Throughout the book there are references to chains, cages, tombs, and pits. These contribute to the impression that Laurent and Thérèse are in a state of remorse and are plagued by guilt. The book mentions how they are always clawing at the chains that bound them together. The shop that Thérèse owns is compared to a tomb, where Therese watches corpses walk by in the day.
In his preface to the second edition, Zola writes that he intended to "study temperaments and not characters." To his main characters, he assigns various humors according to Galen's Four Temperaments: Thérèse is melancholic, Laurent is sanguine, Camille is phlegmatic, and Madame is choleric. For Zola, the interactions of these types of personalities could only have the result that plays out in his plot.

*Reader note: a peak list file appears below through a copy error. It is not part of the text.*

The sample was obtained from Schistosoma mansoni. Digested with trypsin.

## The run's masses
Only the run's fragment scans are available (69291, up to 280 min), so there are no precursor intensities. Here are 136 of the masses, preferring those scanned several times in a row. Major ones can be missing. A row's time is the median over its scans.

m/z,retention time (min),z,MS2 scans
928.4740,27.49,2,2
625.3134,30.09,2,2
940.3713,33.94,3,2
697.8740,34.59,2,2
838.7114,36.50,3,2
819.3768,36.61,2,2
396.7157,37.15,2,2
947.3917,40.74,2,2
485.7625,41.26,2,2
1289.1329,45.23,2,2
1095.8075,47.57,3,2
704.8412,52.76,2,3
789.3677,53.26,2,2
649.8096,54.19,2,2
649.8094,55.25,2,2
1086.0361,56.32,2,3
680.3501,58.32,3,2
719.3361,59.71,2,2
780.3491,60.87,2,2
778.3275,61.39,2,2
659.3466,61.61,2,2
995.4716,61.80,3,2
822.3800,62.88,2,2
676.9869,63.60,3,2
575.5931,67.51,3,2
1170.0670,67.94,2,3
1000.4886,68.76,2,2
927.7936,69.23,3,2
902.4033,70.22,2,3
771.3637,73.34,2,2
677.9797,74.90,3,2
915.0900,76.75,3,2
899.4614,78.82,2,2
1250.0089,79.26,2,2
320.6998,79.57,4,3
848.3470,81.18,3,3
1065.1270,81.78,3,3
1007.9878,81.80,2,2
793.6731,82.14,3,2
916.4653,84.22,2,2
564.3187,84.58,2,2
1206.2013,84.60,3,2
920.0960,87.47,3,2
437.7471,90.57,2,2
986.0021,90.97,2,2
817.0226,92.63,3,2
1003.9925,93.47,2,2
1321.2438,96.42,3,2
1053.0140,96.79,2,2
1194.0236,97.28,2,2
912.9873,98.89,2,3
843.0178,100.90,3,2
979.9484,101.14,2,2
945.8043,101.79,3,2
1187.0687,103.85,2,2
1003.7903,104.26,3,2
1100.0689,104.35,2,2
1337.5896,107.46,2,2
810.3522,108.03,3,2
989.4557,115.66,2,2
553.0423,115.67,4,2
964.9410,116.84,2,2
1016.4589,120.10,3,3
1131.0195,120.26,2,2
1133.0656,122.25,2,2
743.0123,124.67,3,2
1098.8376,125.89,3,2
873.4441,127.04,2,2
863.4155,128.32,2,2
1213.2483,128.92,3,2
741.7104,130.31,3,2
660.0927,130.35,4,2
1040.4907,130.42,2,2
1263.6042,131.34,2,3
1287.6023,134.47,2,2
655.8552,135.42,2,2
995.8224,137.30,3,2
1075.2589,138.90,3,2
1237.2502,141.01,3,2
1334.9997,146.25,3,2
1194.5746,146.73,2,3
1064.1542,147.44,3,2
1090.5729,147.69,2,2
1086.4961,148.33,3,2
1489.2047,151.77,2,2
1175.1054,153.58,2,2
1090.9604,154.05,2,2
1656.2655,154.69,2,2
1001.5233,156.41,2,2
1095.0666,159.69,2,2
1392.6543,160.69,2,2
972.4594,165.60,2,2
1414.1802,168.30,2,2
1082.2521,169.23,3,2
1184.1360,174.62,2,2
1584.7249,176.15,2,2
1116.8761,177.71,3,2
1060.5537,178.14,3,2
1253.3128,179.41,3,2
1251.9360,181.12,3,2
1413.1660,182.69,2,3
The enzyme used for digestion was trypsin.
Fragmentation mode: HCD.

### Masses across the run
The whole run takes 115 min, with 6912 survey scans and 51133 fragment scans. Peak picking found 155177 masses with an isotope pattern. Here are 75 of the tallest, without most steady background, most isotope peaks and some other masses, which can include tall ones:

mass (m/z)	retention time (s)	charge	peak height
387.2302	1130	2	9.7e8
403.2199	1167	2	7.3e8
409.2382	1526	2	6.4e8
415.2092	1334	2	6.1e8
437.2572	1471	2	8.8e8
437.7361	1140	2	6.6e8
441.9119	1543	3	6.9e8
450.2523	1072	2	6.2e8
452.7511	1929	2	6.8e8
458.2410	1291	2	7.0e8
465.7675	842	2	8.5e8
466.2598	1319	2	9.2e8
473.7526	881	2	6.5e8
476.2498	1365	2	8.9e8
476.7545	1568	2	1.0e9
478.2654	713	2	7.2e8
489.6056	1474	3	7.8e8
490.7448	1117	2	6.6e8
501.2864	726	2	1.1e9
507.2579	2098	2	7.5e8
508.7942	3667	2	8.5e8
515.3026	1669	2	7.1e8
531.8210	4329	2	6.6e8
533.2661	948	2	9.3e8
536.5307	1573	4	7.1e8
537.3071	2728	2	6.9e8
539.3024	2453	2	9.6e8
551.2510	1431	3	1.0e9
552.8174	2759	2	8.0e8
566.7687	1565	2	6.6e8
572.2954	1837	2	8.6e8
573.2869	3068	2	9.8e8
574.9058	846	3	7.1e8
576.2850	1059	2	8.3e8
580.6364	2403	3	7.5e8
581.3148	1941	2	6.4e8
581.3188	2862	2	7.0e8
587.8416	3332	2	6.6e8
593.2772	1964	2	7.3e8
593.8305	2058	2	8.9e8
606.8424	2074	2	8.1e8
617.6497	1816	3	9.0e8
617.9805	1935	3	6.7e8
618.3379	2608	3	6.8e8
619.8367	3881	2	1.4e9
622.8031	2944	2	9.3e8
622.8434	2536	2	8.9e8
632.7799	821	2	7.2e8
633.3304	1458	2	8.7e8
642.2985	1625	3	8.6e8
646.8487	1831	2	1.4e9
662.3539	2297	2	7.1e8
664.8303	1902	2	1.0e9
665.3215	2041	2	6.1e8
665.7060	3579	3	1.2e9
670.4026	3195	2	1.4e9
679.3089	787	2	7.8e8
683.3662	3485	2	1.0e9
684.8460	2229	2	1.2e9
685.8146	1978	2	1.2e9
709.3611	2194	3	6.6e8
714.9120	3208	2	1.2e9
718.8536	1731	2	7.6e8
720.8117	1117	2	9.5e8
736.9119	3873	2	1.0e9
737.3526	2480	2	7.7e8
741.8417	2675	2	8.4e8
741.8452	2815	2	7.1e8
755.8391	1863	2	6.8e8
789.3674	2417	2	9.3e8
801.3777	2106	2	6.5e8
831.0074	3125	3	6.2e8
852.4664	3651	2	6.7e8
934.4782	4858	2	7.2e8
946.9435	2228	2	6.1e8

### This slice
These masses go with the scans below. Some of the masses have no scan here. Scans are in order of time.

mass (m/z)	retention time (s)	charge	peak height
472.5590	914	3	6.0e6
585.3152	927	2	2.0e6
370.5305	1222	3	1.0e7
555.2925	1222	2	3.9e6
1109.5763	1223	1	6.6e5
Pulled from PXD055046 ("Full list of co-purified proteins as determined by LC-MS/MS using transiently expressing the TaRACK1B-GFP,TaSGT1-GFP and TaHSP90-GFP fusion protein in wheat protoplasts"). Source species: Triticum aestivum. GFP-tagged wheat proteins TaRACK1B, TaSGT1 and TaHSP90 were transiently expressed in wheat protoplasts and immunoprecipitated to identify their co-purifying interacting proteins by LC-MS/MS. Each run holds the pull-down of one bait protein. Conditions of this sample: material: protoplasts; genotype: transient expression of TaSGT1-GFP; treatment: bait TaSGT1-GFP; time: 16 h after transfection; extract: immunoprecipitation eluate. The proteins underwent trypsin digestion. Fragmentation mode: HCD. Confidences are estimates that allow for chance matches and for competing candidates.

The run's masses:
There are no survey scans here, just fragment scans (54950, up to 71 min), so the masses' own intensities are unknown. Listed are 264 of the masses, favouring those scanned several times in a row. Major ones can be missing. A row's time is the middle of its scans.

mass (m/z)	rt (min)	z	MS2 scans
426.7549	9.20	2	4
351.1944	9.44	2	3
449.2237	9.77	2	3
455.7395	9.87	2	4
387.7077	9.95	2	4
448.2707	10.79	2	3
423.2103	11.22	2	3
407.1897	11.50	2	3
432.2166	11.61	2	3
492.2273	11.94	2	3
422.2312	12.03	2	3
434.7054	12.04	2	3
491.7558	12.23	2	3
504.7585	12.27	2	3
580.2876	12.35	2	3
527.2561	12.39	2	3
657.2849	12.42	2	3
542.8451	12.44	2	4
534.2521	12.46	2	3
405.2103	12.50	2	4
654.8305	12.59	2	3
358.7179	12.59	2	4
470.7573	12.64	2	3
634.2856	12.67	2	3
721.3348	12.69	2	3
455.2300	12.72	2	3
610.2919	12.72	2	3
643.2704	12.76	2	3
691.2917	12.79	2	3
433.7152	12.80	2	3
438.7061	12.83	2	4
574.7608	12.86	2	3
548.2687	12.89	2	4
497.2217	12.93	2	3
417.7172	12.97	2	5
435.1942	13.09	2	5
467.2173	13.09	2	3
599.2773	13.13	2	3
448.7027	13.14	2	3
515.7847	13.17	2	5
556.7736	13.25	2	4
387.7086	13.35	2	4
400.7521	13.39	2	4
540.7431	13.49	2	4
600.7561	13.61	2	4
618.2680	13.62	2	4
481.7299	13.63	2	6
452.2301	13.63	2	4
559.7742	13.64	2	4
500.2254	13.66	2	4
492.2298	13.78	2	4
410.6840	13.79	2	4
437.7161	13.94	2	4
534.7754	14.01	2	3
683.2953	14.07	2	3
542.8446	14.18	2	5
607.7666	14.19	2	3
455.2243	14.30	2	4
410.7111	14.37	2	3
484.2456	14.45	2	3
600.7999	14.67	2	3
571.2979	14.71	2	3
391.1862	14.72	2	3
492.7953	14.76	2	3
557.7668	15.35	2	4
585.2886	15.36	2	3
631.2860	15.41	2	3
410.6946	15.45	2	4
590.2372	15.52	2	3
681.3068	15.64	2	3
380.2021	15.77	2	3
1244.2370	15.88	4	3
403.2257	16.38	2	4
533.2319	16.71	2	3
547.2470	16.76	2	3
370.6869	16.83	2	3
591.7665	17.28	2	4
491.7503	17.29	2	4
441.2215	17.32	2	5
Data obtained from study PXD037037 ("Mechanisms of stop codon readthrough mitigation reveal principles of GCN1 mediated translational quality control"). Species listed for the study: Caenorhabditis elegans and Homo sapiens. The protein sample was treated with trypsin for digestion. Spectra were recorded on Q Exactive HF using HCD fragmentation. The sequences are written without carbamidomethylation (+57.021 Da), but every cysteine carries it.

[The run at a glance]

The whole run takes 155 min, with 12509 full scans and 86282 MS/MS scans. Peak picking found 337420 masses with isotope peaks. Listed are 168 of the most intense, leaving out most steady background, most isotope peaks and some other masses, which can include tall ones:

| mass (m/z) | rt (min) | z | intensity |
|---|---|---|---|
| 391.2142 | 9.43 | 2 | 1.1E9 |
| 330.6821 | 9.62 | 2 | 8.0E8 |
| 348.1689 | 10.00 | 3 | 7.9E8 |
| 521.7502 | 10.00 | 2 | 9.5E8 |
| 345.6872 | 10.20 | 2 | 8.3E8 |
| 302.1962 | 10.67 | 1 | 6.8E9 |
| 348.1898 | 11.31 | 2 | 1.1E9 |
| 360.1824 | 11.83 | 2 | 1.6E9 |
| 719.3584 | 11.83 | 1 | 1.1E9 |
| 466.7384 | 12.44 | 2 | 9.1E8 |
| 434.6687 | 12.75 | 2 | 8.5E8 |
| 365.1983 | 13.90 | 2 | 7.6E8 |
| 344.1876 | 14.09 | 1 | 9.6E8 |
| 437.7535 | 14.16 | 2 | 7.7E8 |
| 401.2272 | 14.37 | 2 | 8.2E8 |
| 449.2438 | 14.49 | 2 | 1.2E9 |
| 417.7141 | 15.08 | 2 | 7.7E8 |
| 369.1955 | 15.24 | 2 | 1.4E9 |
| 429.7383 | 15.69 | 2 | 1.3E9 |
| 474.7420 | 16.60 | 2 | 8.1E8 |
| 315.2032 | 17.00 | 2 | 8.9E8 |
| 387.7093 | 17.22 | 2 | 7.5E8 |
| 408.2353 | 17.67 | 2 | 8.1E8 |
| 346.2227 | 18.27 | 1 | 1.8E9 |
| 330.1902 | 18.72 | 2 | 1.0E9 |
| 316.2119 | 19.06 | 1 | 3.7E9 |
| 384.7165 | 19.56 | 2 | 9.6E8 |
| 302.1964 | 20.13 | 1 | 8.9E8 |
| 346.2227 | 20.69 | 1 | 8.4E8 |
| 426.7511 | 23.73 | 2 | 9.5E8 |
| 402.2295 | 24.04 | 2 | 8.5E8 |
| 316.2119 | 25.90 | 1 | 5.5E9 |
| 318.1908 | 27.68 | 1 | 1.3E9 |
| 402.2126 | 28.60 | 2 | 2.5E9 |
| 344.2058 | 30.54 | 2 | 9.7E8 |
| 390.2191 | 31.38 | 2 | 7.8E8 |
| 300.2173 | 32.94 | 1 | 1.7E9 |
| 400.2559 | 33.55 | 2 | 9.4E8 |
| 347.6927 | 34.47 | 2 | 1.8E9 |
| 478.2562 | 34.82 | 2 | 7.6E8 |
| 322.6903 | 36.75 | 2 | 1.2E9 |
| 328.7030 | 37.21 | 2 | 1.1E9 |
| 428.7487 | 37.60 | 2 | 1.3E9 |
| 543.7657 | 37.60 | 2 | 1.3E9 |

Also in his preface, Zola calls both Thérèse and Laurent "human brutes," and the characters are often given animal tendencies. Zola would take up this idea again in his La Bête humaine of 1890.
Similar to the human beast who acts based on instinct, the mechanical man acts like an "unthinking machine."